Similarly the Hippocratic Oath provides a reassuring air of gravitas and a moral framework for doctors which has gone through several centuries of refinement.
So all this rather begs the question: as software engineers- where is our oath? To be sure, several ideas have been floated: Jonathan Harris wrote eloquently on the Ethics of Code and the discussion surfaces from time to time on the more cerebral software development forums, yet no consensus has so far been reached as to what such an oath would look like.
Regardless of its form, all attempts at establishing a “hippocratic oath” for Software Engineers are in any case doomed for one reason: software engineering is not a profession, “profession” in this context meaning one of the established academic trades requiring a combination of education, work experience, and crucially- swearing of an oath, in order to achieve membership of a guild.
There is nothing strange about this. Software engineering is after all a young field, and it is only in the last decade or two that it has really begun to touch every part of humanity.
Why shouldn’t organisations be free to hire people who can “just get the job done”? Well, for lots of reasons, but from an ethical standpoint, because employers will make them do evil stuff, and without the backing of a professional organisation with a set of guiding principles the software engineer is powerless to complain when given an unethical task, she either puts her job on the line or puts the wider community in danger.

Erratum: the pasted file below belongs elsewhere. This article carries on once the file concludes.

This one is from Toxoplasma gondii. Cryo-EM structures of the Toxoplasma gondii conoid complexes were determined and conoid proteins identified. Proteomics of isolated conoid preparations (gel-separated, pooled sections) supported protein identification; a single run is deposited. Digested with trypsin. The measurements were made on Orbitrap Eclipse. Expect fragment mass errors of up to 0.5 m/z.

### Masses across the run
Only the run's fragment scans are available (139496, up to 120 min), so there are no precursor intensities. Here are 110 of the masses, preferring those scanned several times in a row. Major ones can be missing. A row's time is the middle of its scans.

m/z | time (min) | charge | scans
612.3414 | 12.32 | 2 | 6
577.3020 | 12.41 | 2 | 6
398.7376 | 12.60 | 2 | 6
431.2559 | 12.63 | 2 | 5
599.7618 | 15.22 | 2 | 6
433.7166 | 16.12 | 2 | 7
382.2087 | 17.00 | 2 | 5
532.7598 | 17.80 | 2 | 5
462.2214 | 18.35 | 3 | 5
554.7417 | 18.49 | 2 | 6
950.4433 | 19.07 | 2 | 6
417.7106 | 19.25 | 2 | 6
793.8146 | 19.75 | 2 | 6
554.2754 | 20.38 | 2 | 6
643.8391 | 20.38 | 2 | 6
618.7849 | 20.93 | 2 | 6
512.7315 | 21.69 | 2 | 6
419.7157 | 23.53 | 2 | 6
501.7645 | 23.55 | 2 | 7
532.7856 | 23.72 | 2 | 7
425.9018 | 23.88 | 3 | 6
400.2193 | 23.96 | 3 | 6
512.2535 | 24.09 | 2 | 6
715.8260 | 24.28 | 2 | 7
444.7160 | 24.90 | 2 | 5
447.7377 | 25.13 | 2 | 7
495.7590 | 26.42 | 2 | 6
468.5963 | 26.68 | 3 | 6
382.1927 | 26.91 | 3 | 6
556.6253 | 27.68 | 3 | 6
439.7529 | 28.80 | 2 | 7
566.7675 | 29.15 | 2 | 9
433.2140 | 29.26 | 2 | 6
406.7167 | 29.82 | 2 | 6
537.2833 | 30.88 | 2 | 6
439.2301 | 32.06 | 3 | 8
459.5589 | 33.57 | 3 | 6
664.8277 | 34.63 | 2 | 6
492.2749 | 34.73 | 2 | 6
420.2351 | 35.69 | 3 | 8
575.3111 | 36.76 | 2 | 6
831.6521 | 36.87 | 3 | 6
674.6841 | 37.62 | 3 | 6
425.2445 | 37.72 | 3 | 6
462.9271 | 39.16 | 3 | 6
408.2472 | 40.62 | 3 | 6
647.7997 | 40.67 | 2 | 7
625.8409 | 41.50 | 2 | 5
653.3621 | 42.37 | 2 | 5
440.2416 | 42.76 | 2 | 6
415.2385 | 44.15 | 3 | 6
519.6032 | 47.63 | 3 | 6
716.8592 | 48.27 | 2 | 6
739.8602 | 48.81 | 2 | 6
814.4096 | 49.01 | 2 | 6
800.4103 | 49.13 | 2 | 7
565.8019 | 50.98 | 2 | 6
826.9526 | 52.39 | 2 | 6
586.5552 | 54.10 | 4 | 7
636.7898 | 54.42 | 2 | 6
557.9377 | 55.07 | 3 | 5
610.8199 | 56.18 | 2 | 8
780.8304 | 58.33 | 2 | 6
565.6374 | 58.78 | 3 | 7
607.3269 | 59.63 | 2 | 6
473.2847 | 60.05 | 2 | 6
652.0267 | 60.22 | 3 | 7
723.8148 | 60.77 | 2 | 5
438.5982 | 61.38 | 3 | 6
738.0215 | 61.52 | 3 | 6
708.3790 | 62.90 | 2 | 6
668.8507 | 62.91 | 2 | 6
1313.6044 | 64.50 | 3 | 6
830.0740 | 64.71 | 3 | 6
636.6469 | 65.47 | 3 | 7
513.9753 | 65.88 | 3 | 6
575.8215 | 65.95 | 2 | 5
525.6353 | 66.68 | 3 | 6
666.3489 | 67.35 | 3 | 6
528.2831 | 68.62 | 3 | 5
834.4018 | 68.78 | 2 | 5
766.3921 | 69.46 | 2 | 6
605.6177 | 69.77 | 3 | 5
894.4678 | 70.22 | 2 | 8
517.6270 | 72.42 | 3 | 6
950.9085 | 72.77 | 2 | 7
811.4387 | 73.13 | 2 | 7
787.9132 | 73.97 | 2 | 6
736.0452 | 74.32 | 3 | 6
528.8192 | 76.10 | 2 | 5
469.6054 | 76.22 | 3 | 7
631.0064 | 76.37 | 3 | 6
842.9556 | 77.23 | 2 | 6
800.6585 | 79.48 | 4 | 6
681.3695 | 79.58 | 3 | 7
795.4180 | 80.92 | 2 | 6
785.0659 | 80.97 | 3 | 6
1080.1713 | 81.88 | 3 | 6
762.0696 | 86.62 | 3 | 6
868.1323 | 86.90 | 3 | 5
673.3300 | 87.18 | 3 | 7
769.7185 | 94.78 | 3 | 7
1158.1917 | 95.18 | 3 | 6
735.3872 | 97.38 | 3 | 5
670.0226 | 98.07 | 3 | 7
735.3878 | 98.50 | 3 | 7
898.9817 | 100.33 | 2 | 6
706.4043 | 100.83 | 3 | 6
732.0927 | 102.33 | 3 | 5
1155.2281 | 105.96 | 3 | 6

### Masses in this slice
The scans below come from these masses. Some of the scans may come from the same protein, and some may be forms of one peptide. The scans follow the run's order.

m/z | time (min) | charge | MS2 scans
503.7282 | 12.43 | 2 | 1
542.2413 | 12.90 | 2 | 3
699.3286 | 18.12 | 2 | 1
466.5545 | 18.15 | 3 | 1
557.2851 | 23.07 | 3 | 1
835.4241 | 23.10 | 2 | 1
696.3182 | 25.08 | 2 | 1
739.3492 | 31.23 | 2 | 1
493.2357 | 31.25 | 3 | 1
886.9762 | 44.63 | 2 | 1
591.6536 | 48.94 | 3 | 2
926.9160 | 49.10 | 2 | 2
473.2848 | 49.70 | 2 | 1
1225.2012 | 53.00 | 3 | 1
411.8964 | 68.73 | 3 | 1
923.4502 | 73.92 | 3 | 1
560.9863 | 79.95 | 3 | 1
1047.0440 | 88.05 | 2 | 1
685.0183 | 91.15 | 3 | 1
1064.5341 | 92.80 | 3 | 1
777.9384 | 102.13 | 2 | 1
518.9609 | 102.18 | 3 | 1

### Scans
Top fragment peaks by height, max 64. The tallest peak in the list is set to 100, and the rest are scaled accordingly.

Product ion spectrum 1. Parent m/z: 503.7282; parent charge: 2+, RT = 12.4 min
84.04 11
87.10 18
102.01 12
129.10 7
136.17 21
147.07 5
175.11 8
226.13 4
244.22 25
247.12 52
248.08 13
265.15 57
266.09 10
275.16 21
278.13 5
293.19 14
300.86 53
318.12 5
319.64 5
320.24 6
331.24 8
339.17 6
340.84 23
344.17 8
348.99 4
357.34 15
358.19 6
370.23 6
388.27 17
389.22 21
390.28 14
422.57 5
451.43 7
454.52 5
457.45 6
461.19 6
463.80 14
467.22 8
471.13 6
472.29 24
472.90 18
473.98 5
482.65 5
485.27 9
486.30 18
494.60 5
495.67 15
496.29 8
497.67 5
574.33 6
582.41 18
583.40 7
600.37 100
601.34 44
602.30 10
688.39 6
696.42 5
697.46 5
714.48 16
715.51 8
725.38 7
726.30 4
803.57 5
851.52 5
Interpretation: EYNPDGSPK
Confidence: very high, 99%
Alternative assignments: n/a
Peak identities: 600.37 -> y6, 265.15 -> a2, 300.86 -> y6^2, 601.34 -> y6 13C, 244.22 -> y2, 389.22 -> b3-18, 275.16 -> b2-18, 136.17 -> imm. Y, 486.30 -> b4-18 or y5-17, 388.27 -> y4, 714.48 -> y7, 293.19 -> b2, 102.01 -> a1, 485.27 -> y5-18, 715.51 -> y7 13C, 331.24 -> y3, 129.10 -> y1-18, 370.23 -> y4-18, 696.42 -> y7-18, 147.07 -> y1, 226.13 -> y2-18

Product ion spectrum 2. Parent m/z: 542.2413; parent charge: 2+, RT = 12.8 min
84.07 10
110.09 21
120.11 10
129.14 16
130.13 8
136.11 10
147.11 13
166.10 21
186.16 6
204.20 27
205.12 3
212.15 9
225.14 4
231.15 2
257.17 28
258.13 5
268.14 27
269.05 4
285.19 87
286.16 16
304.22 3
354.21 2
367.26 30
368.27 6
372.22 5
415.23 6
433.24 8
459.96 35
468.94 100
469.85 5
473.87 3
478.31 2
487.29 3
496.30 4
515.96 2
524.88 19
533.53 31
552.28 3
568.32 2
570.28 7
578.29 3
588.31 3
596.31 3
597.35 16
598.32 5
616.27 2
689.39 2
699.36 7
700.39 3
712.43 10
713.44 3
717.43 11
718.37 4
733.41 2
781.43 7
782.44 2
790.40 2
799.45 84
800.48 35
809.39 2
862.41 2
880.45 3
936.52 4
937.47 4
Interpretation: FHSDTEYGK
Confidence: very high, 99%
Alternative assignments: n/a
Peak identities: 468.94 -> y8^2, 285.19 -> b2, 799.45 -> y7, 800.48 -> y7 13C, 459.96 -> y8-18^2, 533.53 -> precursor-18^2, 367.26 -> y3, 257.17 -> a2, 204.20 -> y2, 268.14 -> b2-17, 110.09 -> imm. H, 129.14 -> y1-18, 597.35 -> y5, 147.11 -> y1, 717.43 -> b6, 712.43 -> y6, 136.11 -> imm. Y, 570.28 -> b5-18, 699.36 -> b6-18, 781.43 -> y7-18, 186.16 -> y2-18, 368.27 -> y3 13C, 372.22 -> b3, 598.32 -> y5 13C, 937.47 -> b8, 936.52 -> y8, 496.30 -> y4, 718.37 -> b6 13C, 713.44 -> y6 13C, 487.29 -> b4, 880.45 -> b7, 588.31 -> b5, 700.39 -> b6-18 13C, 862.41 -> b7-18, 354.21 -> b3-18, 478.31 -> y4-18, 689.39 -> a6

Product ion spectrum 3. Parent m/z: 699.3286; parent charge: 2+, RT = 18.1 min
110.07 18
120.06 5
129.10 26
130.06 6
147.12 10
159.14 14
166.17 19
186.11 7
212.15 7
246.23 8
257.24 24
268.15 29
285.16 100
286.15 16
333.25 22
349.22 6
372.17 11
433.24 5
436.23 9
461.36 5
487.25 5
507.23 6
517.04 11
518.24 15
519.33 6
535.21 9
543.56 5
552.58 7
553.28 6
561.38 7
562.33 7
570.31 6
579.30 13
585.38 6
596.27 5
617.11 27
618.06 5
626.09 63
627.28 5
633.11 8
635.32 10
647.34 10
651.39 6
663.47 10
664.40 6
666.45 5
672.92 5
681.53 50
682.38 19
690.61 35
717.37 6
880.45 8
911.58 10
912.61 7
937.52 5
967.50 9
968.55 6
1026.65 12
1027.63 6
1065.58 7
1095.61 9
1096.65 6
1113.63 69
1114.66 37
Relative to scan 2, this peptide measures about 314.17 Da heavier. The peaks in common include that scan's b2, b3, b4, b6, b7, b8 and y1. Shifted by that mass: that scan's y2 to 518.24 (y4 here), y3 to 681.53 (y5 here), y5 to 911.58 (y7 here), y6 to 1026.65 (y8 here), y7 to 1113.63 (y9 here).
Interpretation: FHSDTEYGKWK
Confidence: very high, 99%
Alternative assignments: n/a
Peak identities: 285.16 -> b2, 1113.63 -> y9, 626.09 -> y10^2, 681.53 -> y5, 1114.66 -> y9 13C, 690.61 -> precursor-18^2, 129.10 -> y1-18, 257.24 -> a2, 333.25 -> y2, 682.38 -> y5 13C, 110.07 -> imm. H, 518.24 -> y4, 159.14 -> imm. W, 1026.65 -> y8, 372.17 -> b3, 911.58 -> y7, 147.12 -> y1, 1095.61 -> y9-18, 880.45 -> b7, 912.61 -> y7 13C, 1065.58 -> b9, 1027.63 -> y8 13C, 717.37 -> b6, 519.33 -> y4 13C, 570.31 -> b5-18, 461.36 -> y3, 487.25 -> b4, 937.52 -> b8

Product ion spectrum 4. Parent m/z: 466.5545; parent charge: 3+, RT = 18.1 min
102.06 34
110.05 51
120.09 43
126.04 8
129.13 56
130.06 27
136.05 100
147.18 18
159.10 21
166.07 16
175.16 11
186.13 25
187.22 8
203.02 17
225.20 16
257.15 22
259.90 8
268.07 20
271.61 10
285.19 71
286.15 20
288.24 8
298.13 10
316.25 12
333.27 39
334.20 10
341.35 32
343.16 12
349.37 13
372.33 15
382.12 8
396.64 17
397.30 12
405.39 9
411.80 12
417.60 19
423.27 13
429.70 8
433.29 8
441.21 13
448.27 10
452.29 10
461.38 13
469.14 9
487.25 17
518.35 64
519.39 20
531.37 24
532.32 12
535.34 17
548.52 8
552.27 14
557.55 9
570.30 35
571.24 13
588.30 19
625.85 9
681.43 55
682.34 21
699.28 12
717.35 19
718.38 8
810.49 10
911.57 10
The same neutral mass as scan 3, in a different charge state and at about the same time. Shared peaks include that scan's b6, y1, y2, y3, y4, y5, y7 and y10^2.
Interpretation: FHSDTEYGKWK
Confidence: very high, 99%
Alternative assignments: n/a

Any attempt to organise labour will always find natural opposition since there are those for whom deregulation is a short-term benefit. However, in the long run society could be well served by the creation of a guild of software engineers who go through a similar path of training and work experience as say, doctors, architects or lawyers; undertake to uphold a code of conduct; and receive support to resolve ethical dilemmas.
However, guilds are not without their problems, and it’s fair to say that economic libertarians are generally not in favour. Milton Friedman famously critiqued the guild system in Chapter 9 of his popular work Capitalism and Freedom. Considering the field of medicine (as he rightly regarded it as providing the strongest supporting case for guilds), he ultimately arrived at the conclusion that occupational licensing results in inferior care and a medical cartel.